Abstract: The simultaneous measurement of phonons and scintillation light induced by incident particles in a scintillating crystal such as CaWO4 is a powerful technique for the active rejection of background induced by gamma's and beta's and even neutrons in direct Dark Matter searches. However, less than ~1% of the energy deposited in a CaWO4 crystal is detected as light. Thus, very sensitive light detectors are needed for an efficient event-by-event background discrimination. Due to the Neganov-Luke effect, the threshold of low-temperature light detectors based on semiconducting substrates can be improved significantly by drifting the photon-induced electron-hole pairs in an applied electric field. We present measurements with low-temperature light detectors based on this amplification mechanism. The Neganov-Luke effect makes it possible to improve the signal-to-noise ratio of our light detectors by a factor of ~9 corresponding to an energy threshold of ~21 eV. We also describe a method for an absolute energy calibration using a light-emitting diode.
Solar and Atmospheric Neutrinos: Limitations for Direct Dark Matter Searches
A. Gütlein,W. Potzel,C. Ciemniak,F. von Feilitzsch,N. Haag,M. Hofmann,C. Isaila,T. Lachenmaier,J. -C. Lanfranchi,L. Oberauer,S. Pfister,S. Roth,M. von Sivers,R. Strau?,A. Z?ller
Physics , 2010,
Abstract: In experiments for direct dark matter searches, neutrinos coherently scattering off nuclei can produce similar events as Weakly Interacting Massive Particles (WIMPs). To reach sensitivities better than about 10^-10 pb for the elastic WIMP nucleon spin-independent cross section in the zero-background limit, energy thresholds for nuclear recoils should be >2.05 keV for CaWO_4, >4.91 keV for Ge, >2.89 keV for Xe, >8.62 keV for Ar and >15.93 keV for Ne as target material. Atmospheric neutrinos limit the achievable sensitivity for the background-free direct dark matter search to >10^-12 pb.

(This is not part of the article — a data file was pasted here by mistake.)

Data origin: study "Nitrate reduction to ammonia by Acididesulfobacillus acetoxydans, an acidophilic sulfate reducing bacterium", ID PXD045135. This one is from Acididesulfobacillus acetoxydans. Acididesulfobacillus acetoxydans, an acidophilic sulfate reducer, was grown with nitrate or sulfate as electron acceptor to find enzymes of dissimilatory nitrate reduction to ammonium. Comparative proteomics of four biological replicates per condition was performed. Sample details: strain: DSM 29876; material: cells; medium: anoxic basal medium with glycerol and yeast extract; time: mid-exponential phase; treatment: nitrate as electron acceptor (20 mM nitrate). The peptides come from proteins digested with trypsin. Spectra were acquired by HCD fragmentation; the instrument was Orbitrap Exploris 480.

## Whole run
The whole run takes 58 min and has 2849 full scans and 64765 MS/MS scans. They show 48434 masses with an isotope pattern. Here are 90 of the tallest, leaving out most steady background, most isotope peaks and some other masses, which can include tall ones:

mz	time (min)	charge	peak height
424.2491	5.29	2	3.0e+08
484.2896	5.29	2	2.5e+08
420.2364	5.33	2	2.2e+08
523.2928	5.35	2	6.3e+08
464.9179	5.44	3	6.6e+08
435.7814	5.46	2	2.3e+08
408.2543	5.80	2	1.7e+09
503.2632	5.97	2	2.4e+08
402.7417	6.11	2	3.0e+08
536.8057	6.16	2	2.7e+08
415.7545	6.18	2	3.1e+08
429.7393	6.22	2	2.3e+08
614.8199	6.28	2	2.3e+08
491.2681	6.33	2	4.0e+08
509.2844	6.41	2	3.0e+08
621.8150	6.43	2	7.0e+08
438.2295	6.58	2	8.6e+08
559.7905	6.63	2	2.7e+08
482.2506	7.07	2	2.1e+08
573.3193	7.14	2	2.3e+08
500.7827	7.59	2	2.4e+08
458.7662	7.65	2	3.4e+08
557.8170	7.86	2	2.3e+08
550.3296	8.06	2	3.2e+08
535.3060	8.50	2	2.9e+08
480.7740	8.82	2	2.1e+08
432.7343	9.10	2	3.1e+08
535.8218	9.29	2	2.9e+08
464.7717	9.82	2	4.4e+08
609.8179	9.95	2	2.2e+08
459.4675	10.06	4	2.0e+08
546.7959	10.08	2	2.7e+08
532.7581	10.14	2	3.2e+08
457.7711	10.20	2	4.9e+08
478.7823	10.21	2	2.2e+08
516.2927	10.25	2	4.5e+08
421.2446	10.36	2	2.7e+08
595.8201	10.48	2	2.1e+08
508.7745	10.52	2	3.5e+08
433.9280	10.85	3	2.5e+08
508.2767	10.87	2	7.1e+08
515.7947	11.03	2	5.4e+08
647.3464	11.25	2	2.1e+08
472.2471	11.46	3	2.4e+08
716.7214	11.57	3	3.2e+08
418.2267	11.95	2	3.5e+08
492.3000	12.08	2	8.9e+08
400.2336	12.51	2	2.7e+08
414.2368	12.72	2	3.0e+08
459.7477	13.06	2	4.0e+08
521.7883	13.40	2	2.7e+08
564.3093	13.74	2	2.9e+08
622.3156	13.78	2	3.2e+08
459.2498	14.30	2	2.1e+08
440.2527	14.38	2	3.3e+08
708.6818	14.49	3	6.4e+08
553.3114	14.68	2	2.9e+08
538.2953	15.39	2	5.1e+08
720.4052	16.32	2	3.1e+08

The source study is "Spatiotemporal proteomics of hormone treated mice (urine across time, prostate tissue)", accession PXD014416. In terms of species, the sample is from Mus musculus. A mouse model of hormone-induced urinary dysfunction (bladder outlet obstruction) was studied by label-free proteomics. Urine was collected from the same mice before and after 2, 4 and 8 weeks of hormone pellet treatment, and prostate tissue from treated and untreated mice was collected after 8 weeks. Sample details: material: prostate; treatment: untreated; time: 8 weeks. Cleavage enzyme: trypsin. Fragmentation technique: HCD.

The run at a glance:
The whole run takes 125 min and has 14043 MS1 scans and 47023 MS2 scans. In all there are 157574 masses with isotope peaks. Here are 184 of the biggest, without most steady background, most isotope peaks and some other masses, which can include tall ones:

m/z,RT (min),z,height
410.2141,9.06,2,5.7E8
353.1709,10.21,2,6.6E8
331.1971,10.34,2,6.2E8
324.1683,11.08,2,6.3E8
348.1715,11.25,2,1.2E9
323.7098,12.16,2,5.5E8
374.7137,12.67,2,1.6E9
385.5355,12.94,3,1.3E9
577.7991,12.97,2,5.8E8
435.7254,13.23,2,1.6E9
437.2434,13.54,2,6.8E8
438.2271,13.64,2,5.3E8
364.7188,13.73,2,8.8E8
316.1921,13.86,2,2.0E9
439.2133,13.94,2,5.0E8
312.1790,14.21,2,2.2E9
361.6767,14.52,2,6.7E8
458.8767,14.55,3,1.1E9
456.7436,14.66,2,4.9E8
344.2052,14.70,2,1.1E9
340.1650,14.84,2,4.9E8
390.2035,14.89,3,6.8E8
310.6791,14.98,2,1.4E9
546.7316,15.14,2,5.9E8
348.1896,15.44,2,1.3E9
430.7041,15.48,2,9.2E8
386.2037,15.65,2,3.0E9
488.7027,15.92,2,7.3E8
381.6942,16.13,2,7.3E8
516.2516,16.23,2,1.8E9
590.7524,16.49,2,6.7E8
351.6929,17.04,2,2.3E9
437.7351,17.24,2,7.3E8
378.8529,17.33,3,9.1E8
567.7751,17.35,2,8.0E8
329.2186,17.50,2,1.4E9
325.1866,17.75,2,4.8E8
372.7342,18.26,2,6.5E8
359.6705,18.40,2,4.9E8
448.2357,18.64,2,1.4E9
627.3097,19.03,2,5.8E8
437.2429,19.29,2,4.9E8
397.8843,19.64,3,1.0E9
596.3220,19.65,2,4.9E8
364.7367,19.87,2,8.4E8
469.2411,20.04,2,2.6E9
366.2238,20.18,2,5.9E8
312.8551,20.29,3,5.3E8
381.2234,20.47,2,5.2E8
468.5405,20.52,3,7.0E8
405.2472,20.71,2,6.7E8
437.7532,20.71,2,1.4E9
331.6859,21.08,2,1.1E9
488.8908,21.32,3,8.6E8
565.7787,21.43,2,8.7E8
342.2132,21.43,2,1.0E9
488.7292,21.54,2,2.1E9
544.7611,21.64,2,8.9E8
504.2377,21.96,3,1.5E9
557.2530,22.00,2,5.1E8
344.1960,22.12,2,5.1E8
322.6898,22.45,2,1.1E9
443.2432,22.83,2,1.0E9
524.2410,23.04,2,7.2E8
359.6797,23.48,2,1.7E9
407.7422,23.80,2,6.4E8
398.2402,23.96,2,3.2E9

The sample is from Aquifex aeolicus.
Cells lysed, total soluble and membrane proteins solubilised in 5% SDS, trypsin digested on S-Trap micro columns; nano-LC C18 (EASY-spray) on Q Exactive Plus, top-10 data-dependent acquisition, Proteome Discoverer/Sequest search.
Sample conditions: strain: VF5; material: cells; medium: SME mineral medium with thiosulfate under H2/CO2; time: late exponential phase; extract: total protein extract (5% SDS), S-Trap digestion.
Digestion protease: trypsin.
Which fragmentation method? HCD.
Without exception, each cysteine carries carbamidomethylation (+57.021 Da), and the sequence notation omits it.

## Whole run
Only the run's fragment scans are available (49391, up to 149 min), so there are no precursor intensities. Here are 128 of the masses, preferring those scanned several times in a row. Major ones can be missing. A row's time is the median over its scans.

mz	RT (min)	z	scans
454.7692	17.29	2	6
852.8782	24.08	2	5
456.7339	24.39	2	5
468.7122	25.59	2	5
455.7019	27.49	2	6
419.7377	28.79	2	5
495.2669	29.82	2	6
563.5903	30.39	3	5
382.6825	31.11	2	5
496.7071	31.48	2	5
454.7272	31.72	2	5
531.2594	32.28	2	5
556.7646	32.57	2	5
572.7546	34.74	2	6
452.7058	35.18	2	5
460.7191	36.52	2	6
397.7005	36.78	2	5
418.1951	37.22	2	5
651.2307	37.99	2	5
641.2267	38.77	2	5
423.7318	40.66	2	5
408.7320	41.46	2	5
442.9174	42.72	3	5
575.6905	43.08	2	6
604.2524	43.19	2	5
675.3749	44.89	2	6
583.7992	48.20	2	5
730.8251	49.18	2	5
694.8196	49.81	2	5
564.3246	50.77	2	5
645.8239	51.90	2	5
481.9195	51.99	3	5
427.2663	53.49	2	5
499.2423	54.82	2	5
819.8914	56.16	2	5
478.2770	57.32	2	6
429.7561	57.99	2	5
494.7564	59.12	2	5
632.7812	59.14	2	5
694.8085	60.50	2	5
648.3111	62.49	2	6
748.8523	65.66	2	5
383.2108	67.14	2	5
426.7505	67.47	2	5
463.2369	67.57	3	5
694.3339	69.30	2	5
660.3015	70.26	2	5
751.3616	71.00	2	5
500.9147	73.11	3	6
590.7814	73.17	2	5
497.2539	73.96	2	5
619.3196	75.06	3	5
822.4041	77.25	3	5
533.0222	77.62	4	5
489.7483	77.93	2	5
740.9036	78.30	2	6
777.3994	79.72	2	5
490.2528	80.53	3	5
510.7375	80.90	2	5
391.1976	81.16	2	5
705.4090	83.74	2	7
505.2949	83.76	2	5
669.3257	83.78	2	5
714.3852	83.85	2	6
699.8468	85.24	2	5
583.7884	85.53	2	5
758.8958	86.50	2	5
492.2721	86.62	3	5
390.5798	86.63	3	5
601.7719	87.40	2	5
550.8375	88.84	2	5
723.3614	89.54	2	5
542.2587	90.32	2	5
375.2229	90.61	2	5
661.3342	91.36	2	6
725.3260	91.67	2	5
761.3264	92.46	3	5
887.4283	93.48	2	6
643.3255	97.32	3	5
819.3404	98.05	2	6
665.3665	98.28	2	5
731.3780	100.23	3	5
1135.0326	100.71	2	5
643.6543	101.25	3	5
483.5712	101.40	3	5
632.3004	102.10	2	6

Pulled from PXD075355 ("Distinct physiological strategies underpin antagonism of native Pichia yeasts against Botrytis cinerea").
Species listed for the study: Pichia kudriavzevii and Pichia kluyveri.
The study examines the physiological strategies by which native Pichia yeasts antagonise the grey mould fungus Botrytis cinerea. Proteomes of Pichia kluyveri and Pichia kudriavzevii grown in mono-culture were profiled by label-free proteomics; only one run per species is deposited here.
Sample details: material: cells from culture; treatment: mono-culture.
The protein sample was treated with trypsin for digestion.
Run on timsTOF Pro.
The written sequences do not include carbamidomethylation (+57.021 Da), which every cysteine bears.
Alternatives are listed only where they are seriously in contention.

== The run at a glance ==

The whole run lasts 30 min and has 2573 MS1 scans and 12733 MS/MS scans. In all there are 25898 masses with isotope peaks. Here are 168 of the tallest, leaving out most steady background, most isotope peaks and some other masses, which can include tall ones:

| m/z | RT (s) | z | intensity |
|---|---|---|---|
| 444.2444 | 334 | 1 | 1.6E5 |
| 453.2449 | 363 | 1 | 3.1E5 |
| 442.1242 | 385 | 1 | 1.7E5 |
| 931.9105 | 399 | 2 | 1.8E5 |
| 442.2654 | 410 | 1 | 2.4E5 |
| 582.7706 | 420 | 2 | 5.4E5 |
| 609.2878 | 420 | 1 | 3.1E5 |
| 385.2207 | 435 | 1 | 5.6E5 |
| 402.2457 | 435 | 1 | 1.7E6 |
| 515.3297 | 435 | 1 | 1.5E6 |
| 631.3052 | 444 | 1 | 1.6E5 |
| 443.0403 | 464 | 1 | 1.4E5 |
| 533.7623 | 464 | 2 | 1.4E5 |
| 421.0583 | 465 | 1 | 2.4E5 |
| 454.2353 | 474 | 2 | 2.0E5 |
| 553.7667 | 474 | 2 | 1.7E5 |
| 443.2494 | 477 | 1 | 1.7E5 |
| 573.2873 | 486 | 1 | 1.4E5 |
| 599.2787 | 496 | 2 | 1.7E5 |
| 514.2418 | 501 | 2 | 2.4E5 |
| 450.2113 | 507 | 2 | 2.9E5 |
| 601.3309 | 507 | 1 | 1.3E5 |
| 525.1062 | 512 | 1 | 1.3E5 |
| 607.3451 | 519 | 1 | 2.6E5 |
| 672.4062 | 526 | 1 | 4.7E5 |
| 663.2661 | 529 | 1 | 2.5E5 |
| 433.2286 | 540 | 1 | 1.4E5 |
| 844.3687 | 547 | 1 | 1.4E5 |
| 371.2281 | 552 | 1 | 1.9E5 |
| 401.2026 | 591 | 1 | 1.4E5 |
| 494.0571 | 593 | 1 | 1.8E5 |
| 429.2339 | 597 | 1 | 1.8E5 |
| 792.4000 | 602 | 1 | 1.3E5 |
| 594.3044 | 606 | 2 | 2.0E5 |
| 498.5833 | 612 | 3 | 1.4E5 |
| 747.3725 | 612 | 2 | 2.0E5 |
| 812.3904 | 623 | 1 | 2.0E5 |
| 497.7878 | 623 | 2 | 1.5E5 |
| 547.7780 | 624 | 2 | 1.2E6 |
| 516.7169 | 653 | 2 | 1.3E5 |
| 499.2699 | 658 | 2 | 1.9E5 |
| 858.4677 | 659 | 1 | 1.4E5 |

GNO Solar Neutrino Observations: Results for GNOI
GNO Collaboration,M. Altmann,M. Balata,P. Belli,E. Bellotti,R. Bernabei,E. Burkert,C. Cattadori,G. Cerichelli,M. Chiarini,M. Cribier,S. d'Angelo,G. Del Re,K. H. Ebert,F. v. Feilitzsch,N. Ferrari,W. Hampel,J. Handt,E. Henrich,G. Heusser,J. Kiko,T. Kirsten,T. Lachenmaier,J. Lanfranchi,M. Laubenstein,D. Motta,W. Rau,H. Richter,S. Waenninger,M. Wojcik,L. Zanotti
Physics , 2000, DOI: 10.1016/S0370-2693(00)00915-1
Abstract: We report the first GNO solar neutrino results for the measuring period GNOI, solar exposure time May 20, 1998 till January 12, 2000. In the present analysis, counting results for solar runs SR1 - SR19 were used till April 4, 2000. With counting completed for all but the last 3 runs (SR17 - SR19), the GNO I result is [65.8 +10.2 -9.6 (stat.) +3.4 -3.6 (syst.)]SNU (1sigma) or [65.8 + 10.7 -10.2 (incl. syst.)]SNU (1sigma) with errors combined. This may be compared to the result for Gallex(I-IV), which is [77.5 +7.6 -7.8 (incl. syst.)] SNU (1sigma). A combined result from both GNOI and Gallex(I-IV) together is [74.1 + 6.7 -6.8 (incl. syst.)] SNU (1sigma).
Letter of Intent for Double-CHOOZ: a Search for the Mixing Angle Theta13